Mithral and Stanford University Announce Release of Stanford Alzheimer and Amyloidogenic Disease Research Program

Mithral's Client-Server SDK Provides Networking Core for Research Program

SANTA CLARA, California, October 17, 2001 - Mithral Communications and Design, Inc. and Stanford University, with the support of the Alzheimer's Association and the Intel Corporation, today announced the released of the Stanford Alzheimer and Amyloidogenic Disease Research Program. The program, which was developed with the Mithral Client-Server SDK, allows computer users to download software that runs in the background when the computer is on, but not in use. By utilizing otherwise untapped computer power the software creates a virtual supercomputer which can then be used for scientific research.

The Stanford Alzheimer and Amyloidogenic Disease Research Program is designed to help researchers gain a better understanding of diseases that may be caused by misfolding proteins, also known as prions. These diseases include Alzheimer's, type II diabetes, Mad Cow, cystic fibrosis and even some forms of cancer. By simulating protein folding on a computer researchers will be able to obtain data that would be near impossible to gain in a laboratory setting. Once scientists understand protein folding they can begin to develop methods to prevent and correct protein misfolding and the related diseases.

"This computing power makes it possible to do simulations that were only dreamed of before," said Professor Vijay Pande of Stanford University's Pande Group and project director. "Peer-to-Peer computing is likely the next computational revolution in biomedical research."

In order to participate in the program computer users simply download a small piece of software from http://folding.stanford.edu/download.html. Once installed the software will run whenever the computer is not in use. When the user connects to the Internet, the client program will send the finished results back to the master servers at Stanford University and request more work to do.

Stanford University researchers from the Pande Group created the software that performs the scientific calculations, based on TINKER by Prof. Jay Ponder at Washington University, and will evaluate the program results. The program incorporates a comprehensive system of security and privacy technologies to protect user privacy. This program is based on the Folding@home program currently run by the Pande Group.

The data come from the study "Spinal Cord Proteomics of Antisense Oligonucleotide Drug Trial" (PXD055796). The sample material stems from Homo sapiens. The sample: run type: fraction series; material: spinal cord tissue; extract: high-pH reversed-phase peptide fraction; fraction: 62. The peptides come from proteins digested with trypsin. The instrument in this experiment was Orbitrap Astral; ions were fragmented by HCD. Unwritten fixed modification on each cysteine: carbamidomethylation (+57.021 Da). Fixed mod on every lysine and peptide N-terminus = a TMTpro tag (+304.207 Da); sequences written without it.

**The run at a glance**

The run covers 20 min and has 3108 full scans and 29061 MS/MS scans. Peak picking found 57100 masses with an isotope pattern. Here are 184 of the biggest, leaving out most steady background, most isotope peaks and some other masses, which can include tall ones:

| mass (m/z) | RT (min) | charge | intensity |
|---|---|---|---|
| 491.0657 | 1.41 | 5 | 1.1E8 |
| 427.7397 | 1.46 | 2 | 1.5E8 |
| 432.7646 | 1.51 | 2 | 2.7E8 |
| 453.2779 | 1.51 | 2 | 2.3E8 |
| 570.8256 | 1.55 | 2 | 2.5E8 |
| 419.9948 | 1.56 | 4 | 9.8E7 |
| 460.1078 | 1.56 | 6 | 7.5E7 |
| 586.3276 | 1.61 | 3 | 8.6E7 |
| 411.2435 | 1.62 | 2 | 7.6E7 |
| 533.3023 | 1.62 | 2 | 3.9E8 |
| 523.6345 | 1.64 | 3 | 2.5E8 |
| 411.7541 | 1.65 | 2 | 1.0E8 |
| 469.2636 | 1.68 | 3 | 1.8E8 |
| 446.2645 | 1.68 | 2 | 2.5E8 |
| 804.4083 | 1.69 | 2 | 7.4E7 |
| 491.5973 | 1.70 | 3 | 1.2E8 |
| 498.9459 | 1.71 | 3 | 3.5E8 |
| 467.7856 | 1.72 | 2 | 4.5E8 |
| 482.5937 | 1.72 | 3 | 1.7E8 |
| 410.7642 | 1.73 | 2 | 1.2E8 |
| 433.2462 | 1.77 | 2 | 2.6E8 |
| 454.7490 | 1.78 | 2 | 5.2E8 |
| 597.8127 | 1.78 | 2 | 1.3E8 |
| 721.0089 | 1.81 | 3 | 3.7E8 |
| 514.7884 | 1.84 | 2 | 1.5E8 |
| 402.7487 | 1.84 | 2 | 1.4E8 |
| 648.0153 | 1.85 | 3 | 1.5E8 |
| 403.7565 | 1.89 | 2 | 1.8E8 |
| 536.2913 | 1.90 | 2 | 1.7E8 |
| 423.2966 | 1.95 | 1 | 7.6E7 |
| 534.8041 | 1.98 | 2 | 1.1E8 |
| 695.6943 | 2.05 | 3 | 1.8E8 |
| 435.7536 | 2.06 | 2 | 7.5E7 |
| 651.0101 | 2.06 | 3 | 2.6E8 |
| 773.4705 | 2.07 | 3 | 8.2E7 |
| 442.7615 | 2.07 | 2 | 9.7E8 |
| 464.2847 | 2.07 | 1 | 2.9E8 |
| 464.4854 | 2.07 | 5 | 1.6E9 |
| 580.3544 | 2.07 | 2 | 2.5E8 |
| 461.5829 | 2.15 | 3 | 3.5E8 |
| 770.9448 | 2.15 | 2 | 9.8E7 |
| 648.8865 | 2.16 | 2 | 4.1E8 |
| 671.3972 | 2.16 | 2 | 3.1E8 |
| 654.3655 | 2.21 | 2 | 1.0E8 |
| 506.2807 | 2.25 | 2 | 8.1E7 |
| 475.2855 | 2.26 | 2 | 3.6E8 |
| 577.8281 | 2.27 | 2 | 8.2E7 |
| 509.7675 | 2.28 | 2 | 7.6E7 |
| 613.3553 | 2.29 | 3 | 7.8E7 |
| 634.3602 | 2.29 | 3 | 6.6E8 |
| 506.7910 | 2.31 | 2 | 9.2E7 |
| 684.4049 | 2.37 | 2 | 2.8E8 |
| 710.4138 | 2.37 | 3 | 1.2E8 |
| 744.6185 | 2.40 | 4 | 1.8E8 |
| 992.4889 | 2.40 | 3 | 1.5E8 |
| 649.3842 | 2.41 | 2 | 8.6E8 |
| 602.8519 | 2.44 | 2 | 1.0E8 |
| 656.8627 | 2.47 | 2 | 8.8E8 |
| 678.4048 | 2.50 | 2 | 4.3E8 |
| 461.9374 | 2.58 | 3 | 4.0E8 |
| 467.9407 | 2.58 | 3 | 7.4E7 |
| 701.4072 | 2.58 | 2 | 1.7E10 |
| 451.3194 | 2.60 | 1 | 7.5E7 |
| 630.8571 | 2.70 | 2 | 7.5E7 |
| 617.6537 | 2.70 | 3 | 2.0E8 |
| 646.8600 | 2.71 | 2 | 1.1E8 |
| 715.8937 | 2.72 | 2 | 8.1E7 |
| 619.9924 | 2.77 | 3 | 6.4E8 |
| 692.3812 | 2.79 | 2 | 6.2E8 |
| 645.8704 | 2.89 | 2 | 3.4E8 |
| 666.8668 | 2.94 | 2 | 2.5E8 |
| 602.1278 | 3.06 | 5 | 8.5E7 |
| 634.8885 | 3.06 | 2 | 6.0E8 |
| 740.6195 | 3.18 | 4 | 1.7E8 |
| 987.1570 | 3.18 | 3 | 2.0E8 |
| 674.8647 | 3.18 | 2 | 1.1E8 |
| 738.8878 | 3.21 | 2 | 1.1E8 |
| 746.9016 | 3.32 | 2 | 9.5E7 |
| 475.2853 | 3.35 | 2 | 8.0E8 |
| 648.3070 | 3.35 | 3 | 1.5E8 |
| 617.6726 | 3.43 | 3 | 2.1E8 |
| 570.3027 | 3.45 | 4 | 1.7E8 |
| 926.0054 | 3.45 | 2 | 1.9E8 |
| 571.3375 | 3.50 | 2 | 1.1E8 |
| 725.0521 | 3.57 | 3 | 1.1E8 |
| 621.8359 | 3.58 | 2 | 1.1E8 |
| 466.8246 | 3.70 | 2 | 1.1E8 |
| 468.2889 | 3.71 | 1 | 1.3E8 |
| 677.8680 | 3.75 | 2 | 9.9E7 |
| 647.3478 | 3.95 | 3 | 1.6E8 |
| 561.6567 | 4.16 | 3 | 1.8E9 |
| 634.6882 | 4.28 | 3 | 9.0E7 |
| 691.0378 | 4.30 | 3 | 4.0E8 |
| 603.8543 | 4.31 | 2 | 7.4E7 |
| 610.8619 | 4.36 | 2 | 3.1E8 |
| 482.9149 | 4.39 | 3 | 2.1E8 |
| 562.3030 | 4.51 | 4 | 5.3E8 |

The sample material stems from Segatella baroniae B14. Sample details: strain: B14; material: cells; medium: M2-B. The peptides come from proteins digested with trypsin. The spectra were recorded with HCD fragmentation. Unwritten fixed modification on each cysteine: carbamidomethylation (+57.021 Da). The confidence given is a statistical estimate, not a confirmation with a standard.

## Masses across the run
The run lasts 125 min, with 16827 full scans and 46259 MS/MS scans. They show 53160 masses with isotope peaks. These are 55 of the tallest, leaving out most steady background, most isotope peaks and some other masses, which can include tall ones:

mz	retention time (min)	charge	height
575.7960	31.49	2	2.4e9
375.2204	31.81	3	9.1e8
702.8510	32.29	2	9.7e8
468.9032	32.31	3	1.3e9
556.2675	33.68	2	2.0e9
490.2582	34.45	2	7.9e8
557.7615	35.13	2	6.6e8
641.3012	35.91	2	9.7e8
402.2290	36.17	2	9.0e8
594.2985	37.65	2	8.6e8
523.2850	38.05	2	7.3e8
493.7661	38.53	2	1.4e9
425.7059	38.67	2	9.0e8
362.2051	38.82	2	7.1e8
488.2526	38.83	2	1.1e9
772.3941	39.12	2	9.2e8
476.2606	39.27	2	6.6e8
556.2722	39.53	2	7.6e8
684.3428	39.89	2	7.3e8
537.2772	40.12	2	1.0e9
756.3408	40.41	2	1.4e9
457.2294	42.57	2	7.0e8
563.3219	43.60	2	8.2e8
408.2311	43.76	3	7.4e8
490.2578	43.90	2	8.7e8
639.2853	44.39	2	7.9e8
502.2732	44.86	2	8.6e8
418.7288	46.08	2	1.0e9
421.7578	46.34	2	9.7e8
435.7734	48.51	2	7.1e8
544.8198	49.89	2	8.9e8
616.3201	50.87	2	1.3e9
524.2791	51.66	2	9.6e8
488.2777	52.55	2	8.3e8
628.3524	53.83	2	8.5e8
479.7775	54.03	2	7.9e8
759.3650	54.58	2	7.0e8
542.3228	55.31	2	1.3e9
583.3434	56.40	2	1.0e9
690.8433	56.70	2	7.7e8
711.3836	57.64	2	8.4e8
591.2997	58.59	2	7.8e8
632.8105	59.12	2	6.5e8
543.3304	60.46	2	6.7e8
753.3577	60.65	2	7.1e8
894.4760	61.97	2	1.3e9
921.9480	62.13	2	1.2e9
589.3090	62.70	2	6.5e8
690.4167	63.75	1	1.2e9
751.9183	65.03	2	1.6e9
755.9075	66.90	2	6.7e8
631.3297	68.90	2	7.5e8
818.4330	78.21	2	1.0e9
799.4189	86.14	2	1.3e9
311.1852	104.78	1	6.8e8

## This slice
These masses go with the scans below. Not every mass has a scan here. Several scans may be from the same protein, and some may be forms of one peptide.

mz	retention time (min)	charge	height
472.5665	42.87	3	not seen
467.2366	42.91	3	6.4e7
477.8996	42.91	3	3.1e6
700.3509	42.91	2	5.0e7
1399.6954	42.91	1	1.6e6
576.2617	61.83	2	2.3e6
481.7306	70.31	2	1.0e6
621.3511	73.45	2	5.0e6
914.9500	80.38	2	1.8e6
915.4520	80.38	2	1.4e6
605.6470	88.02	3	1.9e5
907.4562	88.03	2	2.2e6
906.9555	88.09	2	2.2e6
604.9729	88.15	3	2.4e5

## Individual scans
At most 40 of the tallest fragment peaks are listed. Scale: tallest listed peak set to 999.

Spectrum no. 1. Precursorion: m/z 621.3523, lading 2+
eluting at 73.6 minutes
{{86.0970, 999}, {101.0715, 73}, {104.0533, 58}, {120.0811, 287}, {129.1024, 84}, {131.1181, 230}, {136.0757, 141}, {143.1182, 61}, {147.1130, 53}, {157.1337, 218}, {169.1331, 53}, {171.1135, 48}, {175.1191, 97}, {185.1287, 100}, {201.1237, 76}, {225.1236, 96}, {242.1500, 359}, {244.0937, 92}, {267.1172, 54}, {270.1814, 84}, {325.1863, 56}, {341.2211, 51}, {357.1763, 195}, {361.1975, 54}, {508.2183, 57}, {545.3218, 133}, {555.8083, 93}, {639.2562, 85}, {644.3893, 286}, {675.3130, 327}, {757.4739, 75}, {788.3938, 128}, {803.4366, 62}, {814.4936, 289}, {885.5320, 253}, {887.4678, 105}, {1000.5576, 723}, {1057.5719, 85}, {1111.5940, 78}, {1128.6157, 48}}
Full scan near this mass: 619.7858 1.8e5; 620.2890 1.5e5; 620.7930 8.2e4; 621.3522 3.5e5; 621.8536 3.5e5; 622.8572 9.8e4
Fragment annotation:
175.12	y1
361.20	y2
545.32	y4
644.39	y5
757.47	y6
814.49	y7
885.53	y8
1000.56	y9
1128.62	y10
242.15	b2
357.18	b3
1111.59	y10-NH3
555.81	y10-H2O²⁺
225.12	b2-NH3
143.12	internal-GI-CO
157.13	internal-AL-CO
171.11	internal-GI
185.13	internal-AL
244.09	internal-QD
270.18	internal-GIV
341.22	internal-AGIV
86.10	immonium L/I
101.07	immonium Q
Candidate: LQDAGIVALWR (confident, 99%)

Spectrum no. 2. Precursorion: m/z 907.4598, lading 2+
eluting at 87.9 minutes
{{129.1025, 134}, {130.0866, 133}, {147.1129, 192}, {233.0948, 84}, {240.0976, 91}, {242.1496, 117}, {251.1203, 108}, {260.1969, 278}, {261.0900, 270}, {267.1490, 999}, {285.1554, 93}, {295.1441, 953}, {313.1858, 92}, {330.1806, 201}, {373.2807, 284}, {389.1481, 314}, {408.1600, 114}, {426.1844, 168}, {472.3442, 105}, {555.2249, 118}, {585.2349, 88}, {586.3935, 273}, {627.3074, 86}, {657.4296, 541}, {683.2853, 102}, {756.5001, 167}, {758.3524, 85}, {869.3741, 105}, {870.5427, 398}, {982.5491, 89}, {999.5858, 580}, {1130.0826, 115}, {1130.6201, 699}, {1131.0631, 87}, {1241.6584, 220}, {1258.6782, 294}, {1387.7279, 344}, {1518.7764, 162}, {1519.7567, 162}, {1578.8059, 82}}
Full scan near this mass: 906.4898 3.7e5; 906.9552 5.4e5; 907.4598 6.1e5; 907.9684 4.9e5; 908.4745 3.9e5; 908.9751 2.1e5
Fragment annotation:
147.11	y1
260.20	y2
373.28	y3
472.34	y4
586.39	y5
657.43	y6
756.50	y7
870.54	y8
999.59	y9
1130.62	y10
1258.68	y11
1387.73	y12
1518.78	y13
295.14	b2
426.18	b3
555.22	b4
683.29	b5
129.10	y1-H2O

The Alzheimer's Association, a national network of chapters, is the largest national voluntary health organization committed to finding a cure for Alzheimer's and helping those affected by the disease. Having awarded more than $100 million in research grants, the Association ranks as the top private funder of research into the causes, treatments, prevention, and cure of Alzheimer's disease. The Association also provides education and support for people diagnosed with the condition, their families, and caregivers. For more information, call (800) 272-3900 or visit http://www.alz.org/.

Intel, the world's largest chip maker, has provided funding for servers, testing, and user support for the project. Additional information about Intel is available at http://www.intel.com/pressroom/.

Mithral Communications and Design is the world's leading developer of peer-to-peer and cross platform computing technology. The Mithral Client-Server SDK gives developers all the necessary tools to quickly and easily implement a peer-to-peer system across millions of client computers. More information on the Mithral Client-Server SDK and other Mithral products can be found at http://www.mithral.com/.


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